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Struck by lightning...claimed by shadows.
Caught in a terrible storm, Gwynneth is struck by lightning. She wakes in the hospital with a vague memory of a mysterious stranger. Following her release, the stranger visits her at will and offers Gwynneth a gift—one that will stay the hands of death. She is uncertain whether Julian is a savior or something sinister... for as he shares more of this gift, his price becomes deadly.
Excerpt from Struck:
“I saw one of them in here, Julian. Those shadow things. I saw it. It went into Seth’s bedroom.”
A frown creased his smooth brow. “You must have been imagining things, Gwynneth. Are you positive?”
“Yes.” She stared at him uncertainly. “You have to keep those things out of here.”
“You are asking for my help, then?”
Gwynneth hesitated. The question seemed to imply much more than she wanted to admit.
“I need something from you in return,” Julian said quietly. He took her arms. “Just a small token. You won’t miss it.”
She covered her face with her hands. “I must be going crazy. You’re a figment of my imagination. Forget it, Julian. Just go away.”
“Is that what you think I am?” He gently removed her hands from her face. “I’m not a figment of your imagination, Gwynneth. I assure you.”
She looked up at him. His face was so beautiful. Mesmerizing. She felt herself lean toward him without thinking.
“A small token.” His gloved thumb stroked her cheek hypnotically. “I can offer you so much in return. Let me show you.”
His storm-filled eyes made her feel like she was drowning. Before she could reply, Gwynneth was pulled into blackness.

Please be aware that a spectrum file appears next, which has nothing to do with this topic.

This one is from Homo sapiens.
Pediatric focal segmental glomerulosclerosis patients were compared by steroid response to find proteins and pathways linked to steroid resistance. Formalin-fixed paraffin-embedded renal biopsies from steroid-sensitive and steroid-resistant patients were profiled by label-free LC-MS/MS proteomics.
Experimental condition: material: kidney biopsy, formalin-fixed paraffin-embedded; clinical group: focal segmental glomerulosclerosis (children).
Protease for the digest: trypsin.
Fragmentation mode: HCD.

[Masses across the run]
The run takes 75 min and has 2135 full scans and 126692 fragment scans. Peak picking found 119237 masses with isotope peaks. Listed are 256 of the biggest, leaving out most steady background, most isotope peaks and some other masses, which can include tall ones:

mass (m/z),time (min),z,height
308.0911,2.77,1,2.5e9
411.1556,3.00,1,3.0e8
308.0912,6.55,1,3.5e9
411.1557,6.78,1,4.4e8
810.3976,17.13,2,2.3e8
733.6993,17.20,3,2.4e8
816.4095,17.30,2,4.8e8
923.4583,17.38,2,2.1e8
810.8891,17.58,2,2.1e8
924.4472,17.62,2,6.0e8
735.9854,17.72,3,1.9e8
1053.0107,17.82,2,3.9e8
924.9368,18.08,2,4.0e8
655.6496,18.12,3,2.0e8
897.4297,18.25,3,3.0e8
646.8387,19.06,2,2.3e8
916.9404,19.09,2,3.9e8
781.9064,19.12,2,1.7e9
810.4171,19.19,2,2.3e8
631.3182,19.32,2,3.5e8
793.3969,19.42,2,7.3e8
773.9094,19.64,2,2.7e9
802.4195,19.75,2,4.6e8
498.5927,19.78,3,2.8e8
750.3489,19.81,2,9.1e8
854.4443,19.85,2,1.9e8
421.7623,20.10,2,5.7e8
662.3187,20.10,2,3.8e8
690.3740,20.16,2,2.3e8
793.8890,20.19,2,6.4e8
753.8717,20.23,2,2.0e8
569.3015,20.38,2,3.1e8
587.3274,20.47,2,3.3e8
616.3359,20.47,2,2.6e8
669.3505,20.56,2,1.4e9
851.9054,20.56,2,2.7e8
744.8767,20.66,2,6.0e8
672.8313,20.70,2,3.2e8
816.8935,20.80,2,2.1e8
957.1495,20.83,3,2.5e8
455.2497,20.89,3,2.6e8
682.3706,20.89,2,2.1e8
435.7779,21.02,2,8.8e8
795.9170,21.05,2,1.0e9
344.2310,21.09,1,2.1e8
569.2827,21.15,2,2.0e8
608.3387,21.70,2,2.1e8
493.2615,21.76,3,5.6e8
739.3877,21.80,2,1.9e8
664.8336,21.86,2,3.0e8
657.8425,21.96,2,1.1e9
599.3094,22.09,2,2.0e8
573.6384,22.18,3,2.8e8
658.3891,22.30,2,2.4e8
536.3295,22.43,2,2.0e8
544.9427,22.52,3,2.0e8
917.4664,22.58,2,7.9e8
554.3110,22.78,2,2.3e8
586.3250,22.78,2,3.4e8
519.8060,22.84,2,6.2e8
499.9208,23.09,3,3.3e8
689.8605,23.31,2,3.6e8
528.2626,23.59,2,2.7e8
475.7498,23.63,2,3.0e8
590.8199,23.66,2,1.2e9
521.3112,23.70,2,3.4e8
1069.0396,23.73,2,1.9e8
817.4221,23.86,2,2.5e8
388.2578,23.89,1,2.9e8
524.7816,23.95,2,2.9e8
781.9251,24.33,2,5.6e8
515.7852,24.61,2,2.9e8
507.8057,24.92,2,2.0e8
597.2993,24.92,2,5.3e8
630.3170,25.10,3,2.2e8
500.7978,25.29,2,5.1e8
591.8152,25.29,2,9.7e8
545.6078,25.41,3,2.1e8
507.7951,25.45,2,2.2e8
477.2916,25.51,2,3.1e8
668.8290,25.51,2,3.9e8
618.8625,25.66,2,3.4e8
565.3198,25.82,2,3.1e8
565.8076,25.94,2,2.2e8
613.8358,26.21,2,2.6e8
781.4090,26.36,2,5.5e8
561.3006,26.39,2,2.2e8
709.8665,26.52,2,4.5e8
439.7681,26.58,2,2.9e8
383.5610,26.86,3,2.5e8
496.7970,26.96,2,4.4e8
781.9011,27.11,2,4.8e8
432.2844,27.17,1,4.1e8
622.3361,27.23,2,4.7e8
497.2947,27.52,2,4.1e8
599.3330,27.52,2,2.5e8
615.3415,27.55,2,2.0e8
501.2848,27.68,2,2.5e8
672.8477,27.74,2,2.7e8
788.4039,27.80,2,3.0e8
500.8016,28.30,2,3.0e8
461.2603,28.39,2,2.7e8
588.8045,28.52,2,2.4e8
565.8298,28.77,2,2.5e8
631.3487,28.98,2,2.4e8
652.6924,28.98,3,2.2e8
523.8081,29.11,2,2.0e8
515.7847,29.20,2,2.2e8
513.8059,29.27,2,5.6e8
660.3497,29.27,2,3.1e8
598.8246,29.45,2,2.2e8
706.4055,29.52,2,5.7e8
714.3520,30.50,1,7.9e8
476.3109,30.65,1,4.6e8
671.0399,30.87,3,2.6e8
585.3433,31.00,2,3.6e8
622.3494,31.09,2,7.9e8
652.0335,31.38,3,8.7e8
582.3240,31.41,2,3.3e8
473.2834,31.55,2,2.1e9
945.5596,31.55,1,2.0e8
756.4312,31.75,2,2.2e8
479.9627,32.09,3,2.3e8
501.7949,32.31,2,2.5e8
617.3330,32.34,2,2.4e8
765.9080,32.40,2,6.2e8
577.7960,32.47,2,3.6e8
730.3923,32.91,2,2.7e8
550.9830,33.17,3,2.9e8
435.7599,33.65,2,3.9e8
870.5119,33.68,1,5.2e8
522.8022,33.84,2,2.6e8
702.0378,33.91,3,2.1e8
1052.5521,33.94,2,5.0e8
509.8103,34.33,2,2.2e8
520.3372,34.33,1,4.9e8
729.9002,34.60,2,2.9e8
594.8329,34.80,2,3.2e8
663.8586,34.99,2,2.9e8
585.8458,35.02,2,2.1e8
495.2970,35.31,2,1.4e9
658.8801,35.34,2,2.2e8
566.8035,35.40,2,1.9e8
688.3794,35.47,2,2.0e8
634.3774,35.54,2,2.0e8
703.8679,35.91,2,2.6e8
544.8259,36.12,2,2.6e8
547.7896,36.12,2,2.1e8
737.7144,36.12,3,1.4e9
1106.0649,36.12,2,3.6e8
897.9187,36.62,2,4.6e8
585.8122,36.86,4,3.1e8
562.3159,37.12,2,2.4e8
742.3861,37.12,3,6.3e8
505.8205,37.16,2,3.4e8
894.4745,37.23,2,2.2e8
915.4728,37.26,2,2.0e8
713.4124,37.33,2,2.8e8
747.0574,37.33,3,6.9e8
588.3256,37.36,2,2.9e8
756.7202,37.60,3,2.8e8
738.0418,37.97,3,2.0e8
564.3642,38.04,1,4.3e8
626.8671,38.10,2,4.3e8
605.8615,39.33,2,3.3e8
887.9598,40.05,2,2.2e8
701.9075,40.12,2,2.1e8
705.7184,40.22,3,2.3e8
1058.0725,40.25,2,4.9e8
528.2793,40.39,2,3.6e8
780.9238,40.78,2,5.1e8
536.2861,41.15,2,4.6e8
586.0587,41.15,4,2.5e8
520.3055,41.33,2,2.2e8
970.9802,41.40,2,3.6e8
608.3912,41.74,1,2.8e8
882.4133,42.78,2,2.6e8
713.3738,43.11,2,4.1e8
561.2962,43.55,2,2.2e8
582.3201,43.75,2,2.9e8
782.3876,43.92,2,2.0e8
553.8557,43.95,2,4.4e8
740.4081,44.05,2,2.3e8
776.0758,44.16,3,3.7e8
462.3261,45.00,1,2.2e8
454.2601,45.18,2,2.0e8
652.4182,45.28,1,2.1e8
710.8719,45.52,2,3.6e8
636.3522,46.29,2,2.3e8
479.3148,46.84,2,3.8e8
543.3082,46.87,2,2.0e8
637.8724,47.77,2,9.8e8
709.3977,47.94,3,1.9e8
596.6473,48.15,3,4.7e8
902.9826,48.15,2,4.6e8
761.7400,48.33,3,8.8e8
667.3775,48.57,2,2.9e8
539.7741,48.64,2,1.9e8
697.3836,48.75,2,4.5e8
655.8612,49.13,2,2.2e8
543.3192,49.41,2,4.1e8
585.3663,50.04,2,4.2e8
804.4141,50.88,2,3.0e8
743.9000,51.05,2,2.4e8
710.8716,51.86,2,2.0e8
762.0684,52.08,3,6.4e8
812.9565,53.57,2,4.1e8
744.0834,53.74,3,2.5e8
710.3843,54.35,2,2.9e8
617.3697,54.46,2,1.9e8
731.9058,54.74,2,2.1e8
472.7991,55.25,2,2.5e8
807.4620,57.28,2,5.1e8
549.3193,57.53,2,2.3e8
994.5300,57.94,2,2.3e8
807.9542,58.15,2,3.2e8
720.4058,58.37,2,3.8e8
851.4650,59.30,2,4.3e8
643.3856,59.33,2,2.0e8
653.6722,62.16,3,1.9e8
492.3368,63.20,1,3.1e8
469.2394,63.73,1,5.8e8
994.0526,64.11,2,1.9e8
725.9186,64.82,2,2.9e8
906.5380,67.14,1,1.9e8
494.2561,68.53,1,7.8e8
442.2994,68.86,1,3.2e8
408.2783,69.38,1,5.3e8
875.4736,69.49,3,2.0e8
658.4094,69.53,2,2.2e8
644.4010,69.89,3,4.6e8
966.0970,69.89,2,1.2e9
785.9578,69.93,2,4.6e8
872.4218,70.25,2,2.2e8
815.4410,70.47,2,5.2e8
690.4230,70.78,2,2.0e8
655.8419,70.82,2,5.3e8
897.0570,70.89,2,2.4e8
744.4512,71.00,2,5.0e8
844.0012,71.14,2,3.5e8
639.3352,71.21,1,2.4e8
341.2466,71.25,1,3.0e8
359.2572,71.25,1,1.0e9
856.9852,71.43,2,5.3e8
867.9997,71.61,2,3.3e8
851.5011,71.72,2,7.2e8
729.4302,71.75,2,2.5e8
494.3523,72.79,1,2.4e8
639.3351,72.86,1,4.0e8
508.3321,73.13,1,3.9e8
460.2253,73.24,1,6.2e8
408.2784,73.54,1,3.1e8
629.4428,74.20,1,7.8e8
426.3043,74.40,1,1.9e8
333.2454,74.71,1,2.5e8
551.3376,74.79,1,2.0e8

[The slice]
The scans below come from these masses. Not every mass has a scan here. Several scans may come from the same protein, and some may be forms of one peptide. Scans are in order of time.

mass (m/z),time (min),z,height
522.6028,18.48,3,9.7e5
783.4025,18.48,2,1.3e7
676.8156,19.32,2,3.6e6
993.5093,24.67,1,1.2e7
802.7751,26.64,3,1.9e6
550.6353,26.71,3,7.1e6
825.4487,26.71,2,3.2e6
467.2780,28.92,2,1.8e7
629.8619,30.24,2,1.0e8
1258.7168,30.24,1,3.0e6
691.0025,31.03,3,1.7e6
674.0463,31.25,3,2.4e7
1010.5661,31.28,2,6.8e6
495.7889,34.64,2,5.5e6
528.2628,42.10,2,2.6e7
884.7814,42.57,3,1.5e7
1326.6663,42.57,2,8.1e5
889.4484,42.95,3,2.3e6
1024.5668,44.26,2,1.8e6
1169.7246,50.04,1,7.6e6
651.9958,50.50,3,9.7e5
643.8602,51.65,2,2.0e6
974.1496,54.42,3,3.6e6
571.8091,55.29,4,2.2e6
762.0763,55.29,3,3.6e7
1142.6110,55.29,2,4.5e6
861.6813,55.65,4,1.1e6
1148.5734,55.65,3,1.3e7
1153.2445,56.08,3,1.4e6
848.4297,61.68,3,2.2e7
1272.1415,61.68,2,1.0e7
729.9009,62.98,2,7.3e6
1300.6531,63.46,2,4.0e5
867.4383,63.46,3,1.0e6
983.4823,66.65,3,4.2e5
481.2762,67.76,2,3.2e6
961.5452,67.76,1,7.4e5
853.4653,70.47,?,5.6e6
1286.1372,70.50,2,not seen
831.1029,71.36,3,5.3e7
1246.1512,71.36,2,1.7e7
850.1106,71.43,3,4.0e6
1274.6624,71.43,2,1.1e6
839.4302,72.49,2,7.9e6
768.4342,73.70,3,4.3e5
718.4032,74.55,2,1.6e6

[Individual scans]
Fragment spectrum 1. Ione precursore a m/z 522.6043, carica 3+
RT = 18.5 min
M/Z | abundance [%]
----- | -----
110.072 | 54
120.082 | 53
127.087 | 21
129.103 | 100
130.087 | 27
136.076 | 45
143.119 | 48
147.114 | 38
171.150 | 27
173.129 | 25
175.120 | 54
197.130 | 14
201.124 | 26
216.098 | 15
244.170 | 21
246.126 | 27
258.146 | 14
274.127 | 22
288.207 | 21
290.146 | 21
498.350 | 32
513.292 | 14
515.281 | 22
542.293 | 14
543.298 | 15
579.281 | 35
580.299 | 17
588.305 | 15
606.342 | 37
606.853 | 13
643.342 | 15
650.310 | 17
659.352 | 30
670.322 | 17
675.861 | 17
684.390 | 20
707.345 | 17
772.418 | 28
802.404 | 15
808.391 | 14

Folding. Everything was folding in on them. The weight of the air pressed against her skin, crushing her. Something evil hovered around them. Waiting. She could feel it. Poised to strike, it was ready to yank her from Julian’s grasp. She clung to Julian in fear, the blood pounding in her ears.
The weight was suddenly lifted, and they stood in the empty reception room of Homestead. “What was that?” she began. ”Why are we here?”
“Trust me.” Julian held her as she gained her bearings again. “I will show you what it can be.”
“Nobody will die?”
“If you trust me.”
Perplexed, she allowed him to lead her down the hallway. They arrived at room 102. Mr. Allen’s room, Gwynneth thought. Everyone liked the elderly gentleman, even his children visited several times a week. She hated that Mr. Allen’s medication made him forget things from time to time, but most of the residents were on medication of some kind.
Mr. Allen sat in bed, doing crosswords puzzles. She wasn’t surprised to see him awake. Most of the elderly kept odd hours and experienced insomnia.
“He can’t see us either?” she whispered.
“No.” Julian stood behind her. His slid his hands up her arms, and nudged her forward. “Watch, Gwynneth.”
She watched, trepidation pricking at her insides. Something peeled itself from the wall and occupied space in the room. Something dark and filled with need.